obamadiya-005Chat show host Jay Leno left us in little doubt as to who was in charge. It was meant to be a one-hour show with the President. And Obama wasn’t even asked in for nearly half an hour,  by the show host Jay Leno. What we got, instead, was some rapid-fire wisecracks, presumably,  to ‘warm up’ his studio audience. Must confess,  I had problem understanding him;  Leno talks a bit too fast for me.

However, a Leno one-liner I did catch was –  “you know what, our economy is so bad that Prsident (Obama) flew South West (to LA),  nine  stops”  (applause).  This was some 20 minutes and two commercial breaks into the show. I watched it on Z-Cafe.

Twenty-five minutes into the show  the President strides in,  shakes hands with Kevin (of the studio band),  makes a fitting remark about Kevin’s suit; and,  after a minute or two of inane preliminaries,  Leno and Obama get down to the serious business of discussing the US economy.

AIG…Tell us about those bonuses,  asks Leno. Obama obliges;  and Leno poses a supplementary on the Bill providing for 90 percent tax on those bonuses.  Before the President could say anything the show host announces yet another commercial break,  asking Obama to hold his answer.

obamadiya-0031‘I will’,  says President Barack Obama,  adding, ‘I’ve got a good answer, too’ (studio applause). Millions of TV viewers the world over witness the world’s most powerful man being put on hold for a commercial break.  Such is the marvel of television that it can make the mighty grin and bear it.

During the Emergency (1976)  our all powerful PM Indira Gandhi,  at an interview with a US channel, got cut-off, mid-sentence, by a clock-watching TV anchor who switched her off saying, ‘That’s all we have time for,  madame  Prime Minister’.

As for the Obama show with Jay Leno,  media pundits in the US  would have us believe that President Obama wanted to get beyond the Washington media , and push his economic agenda with folks who don’t read NYT or WSJ;  he wanted to reach out to the grass-roots audience fed on soap and stand-up comedy in TV.  Barack Obama may well be in a spot over the slide-down in the US economy.  But I didn’t realise he was that desperate as to appear on the Jay Leno show.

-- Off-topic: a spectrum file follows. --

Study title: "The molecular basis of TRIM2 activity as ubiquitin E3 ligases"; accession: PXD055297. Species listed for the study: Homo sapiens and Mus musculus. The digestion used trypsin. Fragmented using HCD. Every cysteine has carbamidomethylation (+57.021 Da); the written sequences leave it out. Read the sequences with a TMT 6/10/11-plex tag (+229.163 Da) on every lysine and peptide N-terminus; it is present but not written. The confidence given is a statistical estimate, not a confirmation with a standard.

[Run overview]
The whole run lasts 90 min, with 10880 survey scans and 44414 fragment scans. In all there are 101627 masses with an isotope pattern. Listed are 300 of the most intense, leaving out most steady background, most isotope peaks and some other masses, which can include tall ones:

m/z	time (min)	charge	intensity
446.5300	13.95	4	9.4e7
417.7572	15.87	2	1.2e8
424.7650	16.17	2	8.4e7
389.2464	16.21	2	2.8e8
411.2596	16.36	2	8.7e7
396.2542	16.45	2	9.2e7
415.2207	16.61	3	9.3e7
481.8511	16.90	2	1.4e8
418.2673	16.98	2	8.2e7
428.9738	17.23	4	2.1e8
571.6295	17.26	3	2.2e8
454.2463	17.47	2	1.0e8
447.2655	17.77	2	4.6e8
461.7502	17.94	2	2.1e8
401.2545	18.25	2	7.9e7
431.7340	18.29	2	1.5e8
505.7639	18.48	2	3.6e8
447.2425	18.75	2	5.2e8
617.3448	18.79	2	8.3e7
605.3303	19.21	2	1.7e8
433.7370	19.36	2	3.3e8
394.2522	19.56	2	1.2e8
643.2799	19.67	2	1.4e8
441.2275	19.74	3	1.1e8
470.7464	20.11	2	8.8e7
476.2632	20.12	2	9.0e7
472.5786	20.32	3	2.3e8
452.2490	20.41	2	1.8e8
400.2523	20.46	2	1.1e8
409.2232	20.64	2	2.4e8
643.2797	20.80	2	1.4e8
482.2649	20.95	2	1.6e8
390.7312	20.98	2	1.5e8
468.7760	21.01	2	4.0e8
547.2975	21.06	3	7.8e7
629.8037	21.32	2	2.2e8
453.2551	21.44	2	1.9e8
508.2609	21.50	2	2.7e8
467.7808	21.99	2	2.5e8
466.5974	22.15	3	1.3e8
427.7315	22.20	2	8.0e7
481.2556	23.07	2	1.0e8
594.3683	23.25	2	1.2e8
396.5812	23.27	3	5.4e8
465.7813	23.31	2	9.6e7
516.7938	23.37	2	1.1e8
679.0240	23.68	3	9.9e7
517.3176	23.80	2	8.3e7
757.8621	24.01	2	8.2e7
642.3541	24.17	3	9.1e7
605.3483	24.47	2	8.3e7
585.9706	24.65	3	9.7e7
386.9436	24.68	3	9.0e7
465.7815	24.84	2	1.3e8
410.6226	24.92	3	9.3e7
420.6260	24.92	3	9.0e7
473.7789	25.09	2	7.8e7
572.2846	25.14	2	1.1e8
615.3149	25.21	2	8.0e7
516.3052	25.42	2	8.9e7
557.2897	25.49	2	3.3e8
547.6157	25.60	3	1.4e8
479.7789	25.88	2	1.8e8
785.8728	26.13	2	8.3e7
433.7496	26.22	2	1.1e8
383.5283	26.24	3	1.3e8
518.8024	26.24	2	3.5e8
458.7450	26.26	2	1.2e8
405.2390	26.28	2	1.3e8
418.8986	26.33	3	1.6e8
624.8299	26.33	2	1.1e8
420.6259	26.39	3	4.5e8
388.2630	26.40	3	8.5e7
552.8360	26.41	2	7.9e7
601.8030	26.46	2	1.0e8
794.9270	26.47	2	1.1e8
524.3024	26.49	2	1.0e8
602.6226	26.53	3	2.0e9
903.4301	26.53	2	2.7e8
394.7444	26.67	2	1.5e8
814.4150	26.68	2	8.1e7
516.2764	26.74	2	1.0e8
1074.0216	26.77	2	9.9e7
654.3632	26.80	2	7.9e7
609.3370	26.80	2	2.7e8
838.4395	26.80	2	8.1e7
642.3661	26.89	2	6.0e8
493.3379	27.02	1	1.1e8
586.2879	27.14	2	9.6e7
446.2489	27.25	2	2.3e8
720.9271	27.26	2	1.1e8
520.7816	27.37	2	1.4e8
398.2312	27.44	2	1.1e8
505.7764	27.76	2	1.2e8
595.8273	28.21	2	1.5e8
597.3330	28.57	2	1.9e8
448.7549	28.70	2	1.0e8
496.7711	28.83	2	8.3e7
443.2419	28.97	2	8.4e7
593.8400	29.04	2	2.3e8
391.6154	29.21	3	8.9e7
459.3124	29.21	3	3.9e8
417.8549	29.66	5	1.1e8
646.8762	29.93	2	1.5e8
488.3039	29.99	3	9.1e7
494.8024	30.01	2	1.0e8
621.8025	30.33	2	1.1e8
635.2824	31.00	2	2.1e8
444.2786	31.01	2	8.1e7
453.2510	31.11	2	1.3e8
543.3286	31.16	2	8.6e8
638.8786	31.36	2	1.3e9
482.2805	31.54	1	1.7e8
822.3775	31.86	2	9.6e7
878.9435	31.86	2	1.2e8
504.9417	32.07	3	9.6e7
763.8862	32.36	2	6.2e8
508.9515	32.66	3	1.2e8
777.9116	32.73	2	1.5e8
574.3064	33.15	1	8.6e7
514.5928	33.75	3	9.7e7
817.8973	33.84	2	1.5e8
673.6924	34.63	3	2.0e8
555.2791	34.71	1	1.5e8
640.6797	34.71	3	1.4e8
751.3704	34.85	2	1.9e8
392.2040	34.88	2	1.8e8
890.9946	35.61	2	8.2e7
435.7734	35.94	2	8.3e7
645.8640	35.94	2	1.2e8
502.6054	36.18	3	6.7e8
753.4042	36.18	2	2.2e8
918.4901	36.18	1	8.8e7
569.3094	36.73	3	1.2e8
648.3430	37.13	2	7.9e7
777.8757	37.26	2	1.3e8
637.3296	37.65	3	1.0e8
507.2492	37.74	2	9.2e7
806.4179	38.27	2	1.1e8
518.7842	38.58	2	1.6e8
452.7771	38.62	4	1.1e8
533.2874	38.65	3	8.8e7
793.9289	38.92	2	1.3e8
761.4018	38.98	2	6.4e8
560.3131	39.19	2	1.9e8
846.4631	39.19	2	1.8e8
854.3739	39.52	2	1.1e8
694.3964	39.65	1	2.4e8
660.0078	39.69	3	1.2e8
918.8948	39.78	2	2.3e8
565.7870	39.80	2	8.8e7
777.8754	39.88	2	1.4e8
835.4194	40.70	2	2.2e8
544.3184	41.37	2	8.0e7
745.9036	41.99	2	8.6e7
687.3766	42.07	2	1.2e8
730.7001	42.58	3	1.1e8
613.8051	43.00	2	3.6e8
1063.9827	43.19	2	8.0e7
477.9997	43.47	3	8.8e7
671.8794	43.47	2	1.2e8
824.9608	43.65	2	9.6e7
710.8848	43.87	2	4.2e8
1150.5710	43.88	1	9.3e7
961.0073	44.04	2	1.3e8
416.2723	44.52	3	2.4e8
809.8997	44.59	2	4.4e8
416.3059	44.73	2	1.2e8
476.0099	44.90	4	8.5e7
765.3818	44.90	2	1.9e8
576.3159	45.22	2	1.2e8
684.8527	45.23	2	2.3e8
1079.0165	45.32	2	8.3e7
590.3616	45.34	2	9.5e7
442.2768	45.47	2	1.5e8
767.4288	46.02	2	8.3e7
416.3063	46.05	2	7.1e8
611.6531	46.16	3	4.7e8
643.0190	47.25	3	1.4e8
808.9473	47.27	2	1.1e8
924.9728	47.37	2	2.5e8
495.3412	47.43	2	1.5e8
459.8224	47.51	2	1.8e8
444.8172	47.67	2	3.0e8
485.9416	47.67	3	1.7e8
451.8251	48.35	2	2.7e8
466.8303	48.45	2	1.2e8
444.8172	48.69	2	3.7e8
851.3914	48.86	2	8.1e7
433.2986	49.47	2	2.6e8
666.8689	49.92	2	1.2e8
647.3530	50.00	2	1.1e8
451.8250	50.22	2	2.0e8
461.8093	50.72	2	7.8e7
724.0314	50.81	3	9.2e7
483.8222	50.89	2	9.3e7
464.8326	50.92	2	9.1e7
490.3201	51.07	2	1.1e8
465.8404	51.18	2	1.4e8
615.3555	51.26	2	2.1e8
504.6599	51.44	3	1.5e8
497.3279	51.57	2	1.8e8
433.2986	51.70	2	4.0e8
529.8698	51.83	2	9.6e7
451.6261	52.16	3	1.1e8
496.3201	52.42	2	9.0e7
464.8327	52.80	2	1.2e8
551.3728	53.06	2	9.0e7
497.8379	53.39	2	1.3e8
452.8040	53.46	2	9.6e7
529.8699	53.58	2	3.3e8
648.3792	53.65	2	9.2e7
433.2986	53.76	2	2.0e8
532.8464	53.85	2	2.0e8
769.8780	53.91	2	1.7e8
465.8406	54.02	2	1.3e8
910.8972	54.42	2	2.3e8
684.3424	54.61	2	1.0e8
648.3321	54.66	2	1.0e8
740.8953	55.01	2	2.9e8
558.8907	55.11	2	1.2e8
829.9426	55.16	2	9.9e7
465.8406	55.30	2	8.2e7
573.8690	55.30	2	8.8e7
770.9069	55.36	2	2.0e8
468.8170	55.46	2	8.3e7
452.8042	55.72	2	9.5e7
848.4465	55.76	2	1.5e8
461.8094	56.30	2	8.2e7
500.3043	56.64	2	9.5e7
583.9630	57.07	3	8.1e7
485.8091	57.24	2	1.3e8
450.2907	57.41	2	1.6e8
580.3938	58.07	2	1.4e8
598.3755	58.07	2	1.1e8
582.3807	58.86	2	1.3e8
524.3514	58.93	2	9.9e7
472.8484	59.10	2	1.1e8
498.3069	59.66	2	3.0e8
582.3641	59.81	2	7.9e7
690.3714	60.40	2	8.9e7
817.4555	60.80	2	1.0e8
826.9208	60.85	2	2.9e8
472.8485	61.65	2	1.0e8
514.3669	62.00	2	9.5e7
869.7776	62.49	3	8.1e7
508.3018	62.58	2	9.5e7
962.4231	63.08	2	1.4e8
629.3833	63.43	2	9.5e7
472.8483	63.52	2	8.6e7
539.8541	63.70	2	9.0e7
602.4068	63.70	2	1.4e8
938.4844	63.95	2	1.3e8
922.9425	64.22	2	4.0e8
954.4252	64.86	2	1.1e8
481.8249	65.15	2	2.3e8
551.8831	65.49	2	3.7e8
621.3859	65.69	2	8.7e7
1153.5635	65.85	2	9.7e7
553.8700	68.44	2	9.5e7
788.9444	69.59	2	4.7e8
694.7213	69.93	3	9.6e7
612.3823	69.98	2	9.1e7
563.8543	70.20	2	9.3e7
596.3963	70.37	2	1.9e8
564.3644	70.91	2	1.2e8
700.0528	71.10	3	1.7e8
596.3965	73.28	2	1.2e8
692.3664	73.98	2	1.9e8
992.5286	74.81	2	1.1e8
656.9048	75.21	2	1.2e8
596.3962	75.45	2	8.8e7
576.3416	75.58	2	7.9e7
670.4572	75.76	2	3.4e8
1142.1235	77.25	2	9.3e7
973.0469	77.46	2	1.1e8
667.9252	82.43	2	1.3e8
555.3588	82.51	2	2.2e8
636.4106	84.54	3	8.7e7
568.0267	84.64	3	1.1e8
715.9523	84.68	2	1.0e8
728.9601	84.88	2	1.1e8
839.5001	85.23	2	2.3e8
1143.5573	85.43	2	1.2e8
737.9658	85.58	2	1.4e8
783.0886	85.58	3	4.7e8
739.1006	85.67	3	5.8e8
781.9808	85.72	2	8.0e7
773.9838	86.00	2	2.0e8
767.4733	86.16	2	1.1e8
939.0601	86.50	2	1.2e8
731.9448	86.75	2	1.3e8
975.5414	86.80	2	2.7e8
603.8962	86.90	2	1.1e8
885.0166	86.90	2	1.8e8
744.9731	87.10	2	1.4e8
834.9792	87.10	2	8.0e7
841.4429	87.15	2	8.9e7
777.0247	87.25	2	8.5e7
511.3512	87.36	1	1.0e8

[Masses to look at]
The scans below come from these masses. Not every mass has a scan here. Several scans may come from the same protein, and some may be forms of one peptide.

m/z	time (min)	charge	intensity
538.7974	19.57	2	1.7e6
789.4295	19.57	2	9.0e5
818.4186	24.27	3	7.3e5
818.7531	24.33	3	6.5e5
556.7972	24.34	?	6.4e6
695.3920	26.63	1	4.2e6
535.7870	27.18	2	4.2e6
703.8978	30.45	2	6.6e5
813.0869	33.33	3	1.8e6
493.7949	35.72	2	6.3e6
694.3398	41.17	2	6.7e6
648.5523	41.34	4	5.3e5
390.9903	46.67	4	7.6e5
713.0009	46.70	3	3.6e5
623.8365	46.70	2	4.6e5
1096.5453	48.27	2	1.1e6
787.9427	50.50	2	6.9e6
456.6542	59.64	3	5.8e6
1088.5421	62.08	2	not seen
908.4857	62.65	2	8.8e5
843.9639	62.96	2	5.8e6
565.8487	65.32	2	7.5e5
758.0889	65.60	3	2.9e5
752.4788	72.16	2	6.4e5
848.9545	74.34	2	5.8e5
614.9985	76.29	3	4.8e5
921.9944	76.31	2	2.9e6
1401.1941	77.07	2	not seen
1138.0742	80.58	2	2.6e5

Obama has endeared himself to millions as a President with a common touch.  But isn’t he doing it a bit much,  by  signing up for  chat-shows,  that too barely two months into his office ?

Leaving Dubai

Dubai is, perhaps, the last place with which I would have associated global recession,  had I not read Paul Lewis in The Guardian.  Excerpts:  At the (Dubai) airport, hundreds of cars have apparently been abandoned in recent weeks. Keys are left in the ignition and maxed out credit cards and apology letters in the glove box. 

Such is the fate of Brit  expats who become victims of the economic meltdown.  The plight of construction workers from India,  Pakistan and Bangladesh is more unimaginable.  They leave,  only with the clothes they are in,  and with their debts following them  home. Most of them had sold their land in the village and borrowed money to meet the airfare and agent’s fee.

The Guardian article quotes the site manager of a scaled down construction project  as saying,   We tell them to bring their clothes to work one day and then we send them home

Wonder if  MBP’s  Dubai-based  bloggers and some others familiar with  the region  (Maddy,  Happy Kitten)  have anything to add to this.